Methods: Embedded in a controlled trial of a digital intervention aiming to promote exercise motivation, this study examined specific (longitudinal) pathways related to motivation quality, psychological need satisfaction and exercise behavior within the self-determination theory (SDT) process model in a sample of 318 adult employees. The participants completed web-based versions of Basic Psychological Needs in Exercise Scale, Behavioural Regulations in Exercise Questionnaire-2, and Leisure Time Exercise Questionnaire three times during a six weeks period.

Results: Moderation analyses revealed significant gender and age differences in the associations of motivation quality, basic psychological needs and exercise behavior over time. Several paths in the SDT-process model, linking psychological needs and motivation quality to exercise behavior, were moderated by gender and age. The stipulated mechanisms between exercise, motivation and psychological need satisfaction in the SDT-processmodel revealed to be stronger for women than for men, and stronger for older adults than for younger and middle-aged adults. The effect of amotivation on exercise was also significantly moderated by age in the full sample, by positively predicting light exercise for younger adults.

Conclusions: Future recommendations are related to the examination of potential differences in opportunities of autonomy support in the social context based on factors such as gender and age, and also to further examine these factors as potential moderators instead of statistically controlling them as default.

Place, publisher, year, edition, pages
Abingdon: Taylor & Francis, 2018
Keywords
motivation, self-determination, gender, age, moderation
National Category
Applied Psychology
Identifiers
urn:nbn:se:hh:diva-38227 (URN)10.1080/21642850.2018.1462706 (DOI)000472538400006 ()
Available from: 2018-10-26 Created: 2018-10-26 Last updated: 2020-02-03Bibliographically approved
Weman Josefsson, K., Johnson, U. & Lindwall, M. (2018). Zooming in on the Effects: a Controlled Trial on Motivation and Exercise Behaviour in a Digital Context. Current psychology (New Brunswick, N.J.), 37(1), 250-262
Open this publication in new window or tab >>Zooming in on the Effects: a Controlled Trial on Motivation and Exercise Behaviour in a Digital Context
2018 (English)In: Current psychology (New Brunswick, N.J.), ISSN 1046-1310, E-ISSN 1936-4733, Vol. 37, no 1, p. 250-262Article in journal (Refereed) Published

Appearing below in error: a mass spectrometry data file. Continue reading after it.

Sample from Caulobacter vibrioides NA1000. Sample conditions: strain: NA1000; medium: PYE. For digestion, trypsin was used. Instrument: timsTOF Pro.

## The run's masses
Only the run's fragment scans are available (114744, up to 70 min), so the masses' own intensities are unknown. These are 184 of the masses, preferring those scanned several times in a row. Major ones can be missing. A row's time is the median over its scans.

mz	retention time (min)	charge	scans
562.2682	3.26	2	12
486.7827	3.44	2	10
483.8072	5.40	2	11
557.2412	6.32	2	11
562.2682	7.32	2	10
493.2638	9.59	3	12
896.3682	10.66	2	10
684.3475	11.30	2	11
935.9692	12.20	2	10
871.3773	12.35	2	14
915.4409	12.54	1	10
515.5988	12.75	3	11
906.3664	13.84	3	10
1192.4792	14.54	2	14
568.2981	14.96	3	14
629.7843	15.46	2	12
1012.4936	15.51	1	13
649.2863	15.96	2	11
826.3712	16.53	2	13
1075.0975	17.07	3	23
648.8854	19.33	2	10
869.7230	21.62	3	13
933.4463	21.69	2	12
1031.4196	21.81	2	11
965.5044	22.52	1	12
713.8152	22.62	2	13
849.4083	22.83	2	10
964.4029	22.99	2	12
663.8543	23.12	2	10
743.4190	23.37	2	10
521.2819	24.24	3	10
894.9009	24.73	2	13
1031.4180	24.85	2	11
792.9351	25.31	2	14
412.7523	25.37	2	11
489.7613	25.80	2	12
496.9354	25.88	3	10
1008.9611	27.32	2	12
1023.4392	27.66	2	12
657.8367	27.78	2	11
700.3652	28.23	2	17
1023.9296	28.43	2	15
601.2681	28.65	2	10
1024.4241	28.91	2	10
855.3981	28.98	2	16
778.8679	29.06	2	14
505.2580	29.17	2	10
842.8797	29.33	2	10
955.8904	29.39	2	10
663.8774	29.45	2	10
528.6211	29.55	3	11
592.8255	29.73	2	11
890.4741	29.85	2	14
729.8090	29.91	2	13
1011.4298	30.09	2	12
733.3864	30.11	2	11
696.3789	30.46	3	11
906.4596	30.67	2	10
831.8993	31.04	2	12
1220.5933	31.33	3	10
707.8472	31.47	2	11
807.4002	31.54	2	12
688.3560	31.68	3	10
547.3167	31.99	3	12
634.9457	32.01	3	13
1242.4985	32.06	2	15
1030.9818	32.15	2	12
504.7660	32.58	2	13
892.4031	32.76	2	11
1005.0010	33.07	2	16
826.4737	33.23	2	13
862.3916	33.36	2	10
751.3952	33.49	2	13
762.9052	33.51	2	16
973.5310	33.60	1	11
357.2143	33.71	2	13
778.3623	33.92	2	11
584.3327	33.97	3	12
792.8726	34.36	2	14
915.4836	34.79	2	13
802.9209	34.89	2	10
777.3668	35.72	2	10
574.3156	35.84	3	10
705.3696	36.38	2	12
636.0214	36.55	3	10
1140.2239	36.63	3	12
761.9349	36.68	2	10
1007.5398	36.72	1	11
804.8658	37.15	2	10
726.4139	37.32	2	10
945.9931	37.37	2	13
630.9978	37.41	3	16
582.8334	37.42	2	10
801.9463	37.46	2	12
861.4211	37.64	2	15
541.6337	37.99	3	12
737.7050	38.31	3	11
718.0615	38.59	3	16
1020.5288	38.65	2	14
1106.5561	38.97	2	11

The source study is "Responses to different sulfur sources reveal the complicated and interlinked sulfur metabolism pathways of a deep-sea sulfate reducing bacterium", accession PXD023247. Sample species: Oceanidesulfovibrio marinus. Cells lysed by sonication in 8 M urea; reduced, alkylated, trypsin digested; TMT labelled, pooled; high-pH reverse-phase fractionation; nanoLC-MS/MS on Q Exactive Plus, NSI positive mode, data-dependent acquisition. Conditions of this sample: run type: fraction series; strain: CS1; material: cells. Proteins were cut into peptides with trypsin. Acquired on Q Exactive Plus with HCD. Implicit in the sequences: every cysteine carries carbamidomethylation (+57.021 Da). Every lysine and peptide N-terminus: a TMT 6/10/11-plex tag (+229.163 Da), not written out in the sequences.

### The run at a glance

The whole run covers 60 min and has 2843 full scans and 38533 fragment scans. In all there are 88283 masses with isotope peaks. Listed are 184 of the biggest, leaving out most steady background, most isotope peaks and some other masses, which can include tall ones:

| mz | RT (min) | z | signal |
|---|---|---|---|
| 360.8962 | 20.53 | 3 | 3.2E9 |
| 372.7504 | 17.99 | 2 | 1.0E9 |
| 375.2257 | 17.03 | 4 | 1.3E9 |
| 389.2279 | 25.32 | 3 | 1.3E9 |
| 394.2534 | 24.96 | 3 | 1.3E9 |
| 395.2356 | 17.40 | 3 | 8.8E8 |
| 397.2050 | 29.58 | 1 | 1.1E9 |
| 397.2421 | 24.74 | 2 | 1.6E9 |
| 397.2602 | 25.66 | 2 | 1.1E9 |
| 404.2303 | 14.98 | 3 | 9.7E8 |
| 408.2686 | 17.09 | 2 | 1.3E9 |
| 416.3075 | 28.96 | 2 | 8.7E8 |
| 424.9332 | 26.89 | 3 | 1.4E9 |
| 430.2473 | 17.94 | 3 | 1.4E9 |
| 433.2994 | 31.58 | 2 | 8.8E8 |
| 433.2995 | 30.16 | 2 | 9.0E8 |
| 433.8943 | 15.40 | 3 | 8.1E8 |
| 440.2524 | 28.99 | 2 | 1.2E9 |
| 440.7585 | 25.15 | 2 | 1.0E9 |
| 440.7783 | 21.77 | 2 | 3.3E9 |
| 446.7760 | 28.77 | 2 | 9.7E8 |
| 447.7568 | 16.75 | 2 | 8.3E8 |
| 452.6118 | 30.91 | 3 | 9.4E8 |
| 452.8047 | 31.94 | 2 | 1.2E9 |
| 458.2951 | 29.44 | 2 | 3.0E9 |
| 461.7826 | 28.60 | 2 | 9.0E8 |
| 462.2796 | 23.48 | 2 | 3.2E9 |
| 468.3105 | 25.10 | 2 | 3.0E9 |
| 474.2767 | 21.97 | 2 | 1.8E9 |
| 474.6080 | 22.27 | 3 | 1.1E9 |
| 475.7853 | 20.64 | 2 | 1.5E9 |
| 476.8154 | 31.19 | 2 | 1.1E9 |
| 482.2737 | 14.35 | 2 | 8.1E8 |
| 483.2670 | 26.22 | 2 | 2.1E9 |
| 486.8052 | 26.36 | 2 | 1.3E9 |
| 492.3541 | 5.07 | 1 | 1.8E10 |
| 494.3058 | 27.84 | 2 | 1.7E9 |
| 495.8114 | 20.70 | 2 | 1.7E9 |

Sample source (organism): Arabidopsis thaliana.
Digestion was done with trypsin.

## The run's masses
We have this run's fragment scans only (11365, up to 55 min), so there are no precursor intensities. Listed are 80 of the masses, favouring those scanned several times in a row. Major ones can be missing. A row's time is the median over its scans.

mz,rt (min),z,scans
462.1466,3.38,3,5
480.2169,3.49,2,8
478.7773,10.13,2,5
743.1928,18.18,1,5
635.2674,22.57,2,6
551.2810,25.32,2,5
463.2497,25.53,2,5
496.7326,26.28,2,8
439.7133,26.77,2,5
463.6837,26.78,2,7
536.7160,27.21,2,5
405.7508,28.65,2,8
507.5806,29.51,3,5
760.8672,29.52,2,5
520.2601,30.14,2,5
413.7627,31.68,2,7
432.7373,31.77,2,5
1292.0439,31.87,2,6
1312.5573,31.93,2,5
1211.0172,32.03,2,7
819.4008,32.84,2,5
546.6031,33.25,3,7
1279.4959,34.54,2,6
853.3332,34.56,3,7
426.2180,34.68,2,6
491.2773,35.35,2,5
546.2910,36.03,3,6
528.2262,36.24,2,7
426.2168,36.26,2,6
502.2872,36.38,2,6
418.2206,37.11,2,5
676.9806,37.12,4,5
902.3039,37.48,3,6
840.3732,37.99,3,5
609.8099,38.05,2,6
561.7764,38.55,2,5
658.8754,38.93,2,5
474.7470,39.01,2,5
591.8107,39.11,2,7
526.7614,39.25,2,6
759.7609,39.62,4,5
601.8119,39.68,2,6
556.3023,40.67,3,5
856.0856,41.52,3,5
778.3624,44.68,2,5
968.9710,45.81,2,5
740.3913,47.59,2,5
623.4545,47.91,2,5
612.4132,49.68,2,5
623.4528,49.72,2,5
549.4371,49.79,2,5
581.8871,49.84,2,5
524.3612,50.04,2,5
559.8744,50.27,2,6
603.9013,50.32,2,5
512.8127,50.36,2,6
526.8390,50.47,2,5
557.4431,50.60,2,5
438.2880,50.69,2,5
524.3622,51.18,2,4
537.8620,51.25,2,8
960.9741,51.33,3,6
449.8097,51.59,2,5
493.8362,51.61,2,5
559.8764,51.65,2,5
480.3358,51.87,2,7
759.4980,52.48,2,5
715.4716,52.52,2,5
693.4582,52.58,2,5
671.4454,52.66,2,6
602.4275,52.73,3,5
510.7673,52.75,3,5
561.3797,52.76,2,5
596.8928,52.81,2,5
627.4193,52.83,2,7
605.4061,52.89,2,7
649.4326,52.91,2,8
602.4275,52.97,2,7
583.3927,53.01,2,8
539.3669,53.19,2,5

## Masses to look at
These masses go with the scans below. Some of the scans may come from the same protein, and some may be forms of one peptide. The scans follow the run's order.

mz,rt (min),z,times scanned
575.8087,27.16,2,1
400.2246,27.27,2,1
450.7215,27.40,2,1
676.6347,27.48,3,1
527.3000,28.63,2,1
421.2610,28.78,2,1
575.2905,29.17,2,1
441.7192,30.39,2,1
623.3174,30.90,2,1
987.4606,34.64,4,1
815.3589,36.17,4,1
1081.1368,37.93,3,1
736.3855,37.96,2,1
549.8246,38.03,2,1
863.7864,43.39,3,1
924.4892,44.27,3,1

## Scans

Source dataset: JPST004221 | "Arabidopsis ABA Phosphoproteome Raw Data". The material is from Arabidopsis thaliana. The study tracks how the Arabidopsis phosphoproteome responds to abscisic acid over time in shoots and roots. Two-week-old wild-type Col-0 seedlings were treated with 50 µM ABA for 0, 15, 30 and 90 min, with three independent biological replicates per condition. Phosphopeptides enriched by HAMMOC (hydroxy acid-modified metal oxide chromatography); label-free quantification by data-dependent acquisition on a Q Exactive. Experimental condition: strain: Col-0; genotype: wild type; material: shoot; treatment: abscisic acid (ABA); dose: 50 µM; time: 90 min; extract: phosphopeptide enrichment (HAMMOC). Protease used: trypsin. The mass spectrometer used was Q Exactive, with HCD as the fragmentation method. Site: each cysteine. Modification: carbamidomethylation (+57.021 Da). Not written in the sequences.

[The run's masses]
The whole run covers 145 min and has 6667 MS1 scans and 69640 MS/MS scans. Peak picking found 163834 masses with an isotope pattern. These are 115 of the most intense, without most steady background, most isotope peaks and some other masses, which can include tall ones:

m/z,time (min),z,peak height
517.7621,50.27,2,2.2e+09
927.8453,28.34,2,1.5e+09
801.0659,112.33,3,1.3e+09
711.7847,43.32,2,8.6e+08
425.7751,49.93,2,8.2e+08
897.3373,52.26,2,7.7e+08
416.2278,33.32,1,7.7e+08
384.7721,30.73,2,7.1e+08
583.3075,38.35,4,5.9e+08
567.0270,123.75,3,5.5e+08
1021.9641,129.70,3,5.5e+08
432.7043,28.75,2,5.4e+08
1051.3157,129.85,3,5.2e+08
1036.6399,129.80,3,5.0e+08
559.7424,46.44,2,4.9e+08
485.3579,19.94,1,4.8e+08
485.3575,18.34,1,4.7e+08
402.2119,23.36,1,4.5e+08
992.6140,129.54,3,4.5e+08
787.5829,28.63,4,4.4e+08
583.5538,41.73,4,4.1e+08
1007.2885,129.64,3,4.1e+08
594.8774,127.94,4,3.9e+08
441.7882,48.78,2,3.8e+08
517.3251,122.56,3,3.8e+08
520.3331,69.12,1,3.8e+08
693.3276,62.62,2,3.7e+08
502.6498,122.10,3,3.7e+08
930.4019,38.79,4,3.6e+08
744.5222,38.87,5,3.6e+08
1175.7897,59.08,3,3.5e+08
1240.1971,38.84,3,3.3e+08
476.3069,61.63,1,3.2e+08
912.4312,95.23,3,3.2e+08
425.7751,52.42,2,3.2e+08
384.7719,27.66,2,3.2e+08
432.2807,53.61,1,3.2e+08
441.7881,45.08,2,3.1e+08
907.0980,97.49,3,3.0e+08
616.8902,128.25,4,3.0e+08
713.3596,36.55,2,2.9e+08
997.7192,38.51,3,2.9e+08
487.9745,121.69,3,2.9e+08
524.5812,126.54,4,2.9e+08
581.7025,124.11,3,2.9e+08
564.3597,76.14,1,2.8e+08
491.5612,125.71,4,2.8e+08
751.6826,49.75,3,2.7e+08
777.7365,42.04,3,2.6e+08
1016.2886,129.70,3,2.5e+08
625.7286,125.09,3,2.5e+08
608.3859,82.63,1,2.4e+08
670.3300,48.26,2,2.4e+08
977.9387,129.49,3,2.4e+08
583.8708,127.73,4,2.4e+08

Abstract [en]

This study is a description of a short-term digital exercise intervention based on the theoretical framework self-determination theory and tested in a controlled trial. The sample consisted of 318 adult women (n = 279) and men (n = 40) aged 23–67 years (M = 46.7; SD = 9.4) participating in a digital step contest provided by their employer. All participants completed study baseline measures via validated web-based versions of the following instruments: Basic Psychological Needs in Exercise Scale, Behavioural Regulations in Exercise Questionnaire-2, and Leisure Time Exercise Questionnaire. These measures were repeated twice, 3 weeks (post-intervention) and 6 weeks (follow-up) after study baseline. The experimental group had access to the intervention platform for three weeks. Data were analysed by analyses of covariance and mediation variable analysis. Results showed the intervention to affect exercise level and intensity as well as basic psychological need satisfaction and behavioural regulations. Intervention effects on amotivation post-intervention were found to mediate total exercise behaviour at follow-up. Moderation analyses showed intervention effects on light exercise to be stronger for those participants engaging in moderate or high levels of light activities at study baseline. Also, the effect on identified regulation was stronger for those with low levels of identified regulation at study baseline. This study adds to the knowledge on exercise motivation based on short-term intervention effects on level and intensity of exercise and physical activity. The use of mediating and moderating analyses uncover processes underlying the main intervention effects. Findings are discussed in relation to self-determination theory and previous research. © 2016 Springer Science+Business Media New York

Place, publisher, year, edition, pages
New York: Springer-Verlag New York, 2018
Keywords
Exercise Intervention Mediation Moderation Self-determination
National Category
Applied Psychology
Identifiers
urn:nbn:se:hh:diva-32123 (URN)10.1007/s12144-016-9508-1 (DOI)000427195600026 ()2-s2.0-84988942781 (Scopus ID)
Funder
Knowledge Foundation
Note

Funded by Halmstad University, University of Gothenburg and the Swedish KK-foundation.

Available from: 2016-10-02 Created: 2016-10-02 Last updated: 2020-02-03Bibliographically approved
Projects
GoFaR - Digital support systems for sustainable motivation to physical activity and health [2019-00962_Vinnova]; Halmstad University
Organisations
Identifiers
ORCID iD: ORCID iD iconorcid.org/0000-0003-4608-7300